Transnational Access : FSCIRE

Free Access to Physicial and Virtual Sources

Fscire (Fondazione per le scienze religiose Giovanni XXIII) is offering free access to physical and virtual sources under the guidance of experts in the framework of ReIReS.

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The FSCIRE archives were established in 1966 with the personal donations of the papers of Giuseppe Dossetti and Cardinal Giacomo Lercaro and were enlarged over the years due to the contributions made for the research project on Vatican II (1962–1965). The archives have become one of the most important sources on this topic. They hold paper documents and audio-visual material relating to the Church and twentieth-century history.

Many special collections enrich the Giuseppe Dossetti Library. It is open five days a week and provides scholars with reading and reference rooms extending 900 square metres with circa fifty thousand reference volumes and common use sources. The newspaper and periodical library counts more than two thousand periodicals covering the entire breadth of research in the history of Christianity and religion, exegesis, theology, auxiliary and analogous branches; currently circa 950 periodicals arrive in subscription or through exchange. Every year circa 2,500 volumes are chosen by review in a weekly meeting of the FSCIRE’s research staff.

Archival Collections

The archival collections available for TAAD users are:

  • The Roncalli Papers

This collection consists of 244 files and about 150 microfilms corresponding to about 9000 frames. There are approximately 13,000 pieces of writing by Roncalli-Pope John XXIII that are held at FSCIRE, as well as 28 volumes of the agendas.

  • The Vatican II Archives

The Vatican II archives consist of about 230 folders and a hundred microfilmed documents. A third of the whole material is now also available on magnetic and optical media, in both transcription and picture. The collection has been completely inventoried.

A special collection of documents from numerous scholars and advisors (excerpta doctorum Vaticani II) that participated in the council (Karl Rahner, Hubert Jedin, Bede Griffith, Peter Smulders, José Oscar Beozzo, Umberto Betti, Carlo Braga, Jan Brouwers, Edoardo Dhanis, George Jarlot, Carlos Kloppenburg, Afonso Niehues, and others) is completely available to the researchers and fully inventoried.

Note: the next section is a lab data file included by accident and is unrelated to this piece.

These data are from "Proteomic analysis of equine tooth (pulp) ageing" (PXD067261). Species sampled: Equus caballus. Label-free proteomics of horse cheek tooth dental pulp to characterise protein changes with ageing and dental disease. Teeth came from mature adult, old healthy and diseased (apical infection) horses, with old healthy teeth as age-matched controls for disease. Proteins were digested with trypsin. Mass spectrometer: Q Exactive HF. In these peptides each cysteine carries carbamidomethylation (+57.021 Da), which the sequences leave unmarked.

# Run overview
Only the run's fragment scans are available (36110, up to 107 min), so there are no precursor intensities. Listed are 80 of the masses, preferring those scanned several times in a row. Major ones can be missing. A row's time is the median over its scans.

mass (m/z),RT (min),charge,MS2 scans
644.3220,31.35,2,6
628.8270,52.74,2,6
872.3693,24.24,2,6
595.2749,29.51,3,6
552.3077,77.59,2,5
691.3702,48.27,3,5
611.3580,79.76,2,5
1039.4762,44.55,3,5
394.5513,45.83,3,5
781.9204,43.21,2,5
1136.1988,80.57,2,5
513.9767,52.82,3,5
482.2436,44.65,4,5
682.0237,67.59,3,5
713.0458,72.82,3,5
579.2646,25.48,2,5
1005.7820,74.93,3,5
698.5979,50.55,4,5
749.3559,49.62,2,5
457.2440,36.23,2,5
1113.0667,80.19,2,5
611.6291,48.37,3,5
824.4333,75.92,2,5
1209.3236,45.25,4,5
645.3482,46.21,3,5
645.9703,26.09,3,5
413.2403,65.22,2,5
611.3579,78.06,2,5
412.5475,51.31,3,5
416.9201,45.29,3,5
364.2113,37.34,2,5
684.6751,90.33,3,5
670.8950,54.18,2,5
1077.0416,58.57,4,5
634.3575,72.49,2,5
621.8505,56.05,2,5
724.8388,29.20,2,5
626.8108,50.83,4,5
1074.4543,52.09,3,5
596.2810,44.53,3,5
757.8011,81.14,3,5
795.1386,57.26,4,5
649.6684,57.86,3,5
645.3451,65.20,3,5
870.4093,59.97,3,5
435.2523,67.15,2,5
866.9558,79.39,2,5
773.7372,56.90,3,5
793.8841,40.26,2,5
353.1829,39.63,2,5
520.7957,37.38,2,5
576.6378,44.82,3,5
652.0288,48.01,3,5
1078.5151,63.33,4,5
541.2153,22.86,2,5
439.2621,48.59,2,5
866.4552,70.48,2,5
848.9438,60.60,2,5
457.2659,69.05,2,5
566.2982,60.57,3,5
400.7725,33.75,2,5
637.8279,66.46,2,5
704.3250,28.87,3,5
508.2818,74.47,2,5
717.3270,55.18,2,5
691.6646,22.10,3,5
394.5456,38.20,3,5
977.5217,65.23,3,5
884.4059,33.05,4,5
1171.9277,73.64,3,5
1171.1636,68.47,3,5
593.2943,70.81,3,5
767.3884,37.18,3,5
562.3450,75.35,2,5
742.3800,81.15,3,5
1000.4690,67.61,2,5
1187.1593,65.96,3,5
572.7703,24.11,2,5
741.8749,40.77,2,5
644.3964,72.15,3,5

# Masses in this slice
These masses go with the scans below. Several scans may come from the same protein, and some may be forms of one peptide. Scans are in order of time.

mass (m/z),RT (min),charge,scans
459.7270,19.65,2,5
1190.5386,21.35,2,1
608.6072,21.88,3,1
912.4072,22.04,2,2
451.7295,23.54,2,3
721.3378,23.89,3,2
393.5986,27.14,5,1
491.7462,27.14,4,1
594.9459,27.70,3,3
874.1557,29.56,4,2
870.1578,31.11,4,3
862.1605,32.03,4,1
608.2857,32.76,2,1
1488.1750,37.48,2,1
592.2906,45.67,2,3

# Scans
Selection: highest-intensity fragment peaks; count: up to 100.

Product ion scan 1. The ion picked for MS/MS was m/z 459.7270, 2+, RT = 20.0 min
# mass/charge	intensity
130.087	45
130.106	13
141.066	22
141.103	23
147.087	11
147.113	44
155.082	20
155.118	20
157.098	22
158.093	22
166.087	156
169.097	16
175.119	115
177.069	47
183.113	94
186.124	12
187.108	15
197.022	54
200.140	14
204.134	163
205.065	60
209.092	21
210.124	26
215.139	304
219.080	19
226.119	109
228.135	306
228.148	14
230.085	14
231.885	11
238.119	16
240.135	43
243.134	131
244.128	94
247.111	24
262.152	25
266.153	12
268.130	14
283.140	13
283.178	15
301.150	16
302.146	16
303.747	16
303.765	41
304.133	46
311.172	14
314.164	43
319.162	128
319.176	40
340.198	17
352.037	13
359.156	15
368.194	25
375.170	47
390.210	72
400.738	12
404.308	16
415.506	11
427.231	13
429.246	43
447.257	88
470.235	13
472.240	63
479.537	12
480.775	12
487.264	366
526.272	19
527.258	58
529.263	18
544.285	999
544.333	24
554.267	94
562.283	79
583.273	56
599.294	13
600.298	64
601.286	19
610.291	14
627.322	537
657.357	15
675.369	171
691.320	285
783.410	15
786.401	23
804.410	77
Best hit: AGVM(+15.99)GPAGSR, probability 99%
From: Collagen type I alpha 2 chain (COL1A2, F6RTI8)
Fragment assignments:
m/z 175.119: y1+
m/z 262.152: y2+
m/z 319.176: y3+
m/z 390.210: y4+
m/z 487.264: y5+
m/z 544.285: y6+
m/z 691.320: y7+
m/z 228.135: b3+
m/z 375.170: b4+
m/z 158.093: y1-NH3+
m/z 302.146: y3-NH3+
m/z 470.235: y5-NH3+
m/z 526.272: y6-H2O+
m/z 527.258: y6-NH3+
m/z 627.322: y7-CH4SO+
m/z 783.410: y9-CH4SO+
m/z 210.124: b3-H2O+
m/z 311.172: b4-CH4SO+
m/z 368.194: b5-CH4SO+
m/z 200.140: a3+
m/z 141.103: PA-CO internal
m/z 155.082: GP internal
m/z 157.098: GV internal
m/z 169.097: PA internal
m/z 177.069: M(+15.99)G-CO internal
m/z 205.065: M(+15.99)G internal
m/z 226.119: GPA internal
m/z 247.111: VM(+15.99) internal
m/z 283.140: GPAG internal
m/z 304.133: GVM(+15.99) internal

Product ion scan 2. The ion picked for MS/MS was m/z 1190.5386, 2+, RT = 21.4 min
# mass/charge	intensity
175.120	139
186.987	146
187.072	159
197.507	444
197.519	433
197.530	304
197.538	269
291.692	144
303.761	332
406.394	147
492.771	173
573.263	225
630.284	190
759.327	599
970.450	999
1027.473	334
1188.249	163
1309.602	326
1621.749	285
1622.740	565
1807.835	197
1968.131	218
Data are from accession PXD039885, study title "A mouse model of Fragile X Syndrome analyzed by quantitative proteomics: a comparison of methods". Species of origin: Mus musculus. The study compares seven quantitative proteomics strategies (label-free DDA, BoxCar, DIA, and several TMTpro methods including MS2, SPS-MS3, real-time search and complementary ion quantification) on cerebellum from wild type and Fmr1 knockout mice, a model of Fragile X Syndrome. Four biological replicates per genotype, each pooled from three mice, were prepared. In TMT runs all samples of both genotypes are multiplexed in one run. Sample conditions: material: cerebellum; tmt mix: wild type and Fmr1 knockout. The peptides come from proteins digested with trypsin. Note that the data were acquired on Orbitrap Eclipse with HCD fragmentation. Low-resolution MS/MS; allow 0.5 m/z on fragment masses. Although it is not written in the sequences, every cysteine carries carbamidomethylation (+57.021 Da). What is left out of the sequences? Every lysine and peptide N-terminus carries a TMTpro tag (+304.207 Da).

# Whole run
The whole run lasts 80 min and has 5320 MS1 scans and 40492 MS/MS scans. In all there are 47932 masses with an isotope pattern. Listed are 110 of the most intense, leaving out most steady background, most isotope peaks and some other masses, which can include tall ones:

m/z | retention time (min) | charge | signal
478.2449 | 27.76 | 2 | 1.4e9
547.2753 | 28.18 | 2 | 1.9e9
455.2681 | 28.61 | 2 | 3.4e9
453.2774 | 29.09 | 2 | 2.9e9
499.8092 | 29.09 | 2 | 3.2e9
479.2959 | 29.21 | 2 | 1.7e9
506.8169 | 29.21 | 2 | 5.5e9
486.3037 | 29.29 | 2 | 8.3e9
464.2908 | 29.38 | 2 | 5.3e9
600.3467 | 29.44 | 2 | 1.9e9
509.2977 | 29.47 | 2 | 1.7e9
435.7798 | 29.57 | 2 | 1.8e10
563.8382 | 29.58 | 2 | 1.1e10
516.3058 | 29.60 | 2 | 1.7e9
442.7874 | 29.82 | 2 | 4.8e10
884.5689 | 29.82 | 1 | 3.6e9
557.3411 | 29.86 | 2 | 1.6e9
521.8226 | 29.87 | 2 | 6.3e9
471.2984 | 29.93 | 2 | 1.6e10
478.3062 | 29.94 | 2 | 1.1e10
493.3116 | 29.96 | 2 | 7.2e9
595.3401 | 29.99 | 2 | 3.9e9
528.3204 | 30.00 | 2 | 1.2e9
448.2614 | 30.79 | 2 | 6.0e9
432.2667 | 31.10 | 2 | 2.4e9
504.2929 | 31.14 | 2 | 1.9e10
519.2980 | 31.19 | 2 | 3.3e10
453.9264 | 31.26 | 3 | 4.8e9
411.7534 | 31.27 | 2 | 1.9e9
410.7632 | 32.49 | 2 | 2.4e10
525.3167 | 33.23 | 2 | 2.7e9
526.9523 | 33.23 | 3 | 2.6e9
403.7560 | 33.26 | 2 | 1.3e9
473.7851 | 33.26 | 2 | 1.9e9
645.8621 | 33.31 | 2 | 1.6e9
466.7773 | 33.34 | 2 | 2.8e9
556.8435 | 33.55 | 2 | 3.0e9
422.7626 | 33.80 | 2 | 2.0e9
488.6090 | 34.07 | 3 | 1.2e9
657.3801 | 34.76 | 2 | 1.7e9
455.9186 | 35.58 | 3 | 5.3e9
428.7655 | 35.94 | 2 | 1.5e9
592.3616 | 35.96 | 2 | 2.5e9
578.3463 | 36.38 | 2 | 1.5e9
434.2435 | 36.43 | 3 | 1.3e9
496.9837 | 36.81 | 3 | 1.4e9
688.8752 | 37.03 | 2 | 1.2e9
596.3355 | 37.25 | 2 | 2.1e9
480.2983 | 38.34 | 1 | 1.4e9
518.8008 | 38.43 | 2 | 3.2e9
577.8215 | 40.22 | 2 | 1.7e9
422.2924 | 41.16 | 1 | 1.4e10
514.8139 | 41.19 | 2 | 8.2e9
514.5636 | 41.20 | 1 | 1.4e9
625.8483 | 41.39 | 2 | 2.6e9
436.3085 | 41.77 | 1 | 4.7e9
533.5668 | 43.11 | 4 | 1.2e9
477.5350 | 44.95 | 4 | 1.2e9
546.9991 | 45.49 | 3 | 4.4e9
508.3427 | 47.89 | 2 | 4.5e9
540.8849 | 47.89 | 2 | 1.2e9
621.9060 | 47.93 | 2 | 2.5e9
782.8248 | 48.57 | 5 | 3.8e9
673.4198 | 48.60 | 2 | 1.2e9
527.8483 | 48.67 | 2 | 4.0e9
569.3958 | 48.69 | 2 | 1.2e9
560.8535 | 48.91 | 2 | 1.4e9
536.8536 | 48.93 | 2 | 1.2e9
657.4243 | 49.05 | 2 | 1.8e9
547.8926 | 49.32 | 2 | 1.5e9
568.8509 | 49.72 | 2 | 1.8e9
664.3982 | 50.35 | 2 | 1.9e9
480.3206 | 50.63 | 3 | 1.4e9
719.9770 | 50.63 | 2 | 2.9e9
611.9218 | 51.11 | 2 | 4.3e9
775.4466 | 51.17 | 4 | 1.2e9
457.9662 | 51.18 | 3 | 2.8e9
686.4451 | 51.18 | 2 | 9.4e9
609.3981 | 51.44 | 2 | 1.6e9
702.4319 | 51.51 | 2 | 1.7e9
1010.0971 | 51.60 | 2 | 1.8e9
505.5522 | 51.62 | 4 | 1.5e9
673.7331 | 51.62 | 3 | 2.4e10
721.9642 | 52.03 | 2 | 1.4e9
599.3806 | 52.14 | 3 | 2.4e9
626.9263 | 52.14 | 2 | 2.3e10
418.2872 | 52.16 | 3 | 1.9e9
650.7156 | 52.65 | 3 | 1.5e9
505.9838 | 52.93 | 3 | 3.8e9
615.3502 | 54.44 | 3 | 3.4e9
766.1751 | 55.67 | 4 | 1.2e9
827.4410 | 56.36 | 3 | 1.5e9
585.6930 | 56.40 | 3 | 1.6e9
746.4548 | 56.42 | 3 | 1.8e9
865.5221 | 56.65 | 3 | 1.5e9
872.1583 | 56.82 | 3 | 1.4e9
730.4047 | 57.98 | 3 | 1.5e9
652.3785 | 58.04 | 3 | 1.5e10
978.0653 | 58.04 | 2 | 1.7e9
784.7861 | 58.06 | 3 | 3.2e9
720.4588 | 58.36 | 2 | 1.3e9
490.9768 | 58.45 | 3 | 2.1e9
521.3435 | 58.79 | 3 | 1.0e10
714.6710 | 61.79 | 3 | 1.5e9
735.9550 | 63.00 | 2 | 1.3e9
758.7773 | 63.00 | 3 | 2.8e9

The archives of the Foundation related to the Vatican II also include an audiovisual section that stores approximately 70 recordings – live broadcasts and programs – for a total of about 100 hours of material.

  • The Giuseppe Dossetti Collection

Giuseppe Dossetti (1913–1996) was an Italian jurist, a politician and from 1958 onward a Catholic priest. He left politics in 1953. Due to the presence of Cardinal Giacomo Lercaro, Dossetti settled in Bologna where – with a group of colleagues – he founded a library specialized in church history, which is now one of the main holdings of FSCIRE. A research institute developed out of the library, and in a short time gained exceptional dimension, quality and prestige in Italy.

The material that Giuseppe Dossetti deposited at the FSCIRE consists of 890 pieces relating to the years 1950–1987, numbered progressively and collected in 15 folders, plus 200 pieces concerning his participation in the council as Lercaro’s advisors.

Note: Consultation of this collection is only partially available and requires the authorization of the FSCIRE Director.

  • The Giacomo Lercaro Collection

Shortly after the end of the war, Pope Pius XII appointed Giacomo Lercaro (1891-1976) first archbishop of Ravenna on January 31, 1947 and then the twentieth archbishop of Bologna on April 19, 1952. As member of the Board of Presidency of the Second Vatican Council, and thus holding a decisive role in the Council’s liturgical reforms, he was the first to popularize the theory of a “Church of the Poor” that developed further in Latin America during the 1970’s. Retiring from the pastoral government of his See on February 12, 1968, he acted as Papal legate to the 39th International Eucharistic Congress held in Bogotá, Colombia on August 27 of that same year.

This collection includes the documentation relating to the cardinal’s activity. Documents are kept in 4438 folders and cover a chronological period from the beginning of the twentieth century to the death of Lercaro in 1976.

  • The Lorenzo Milani Collection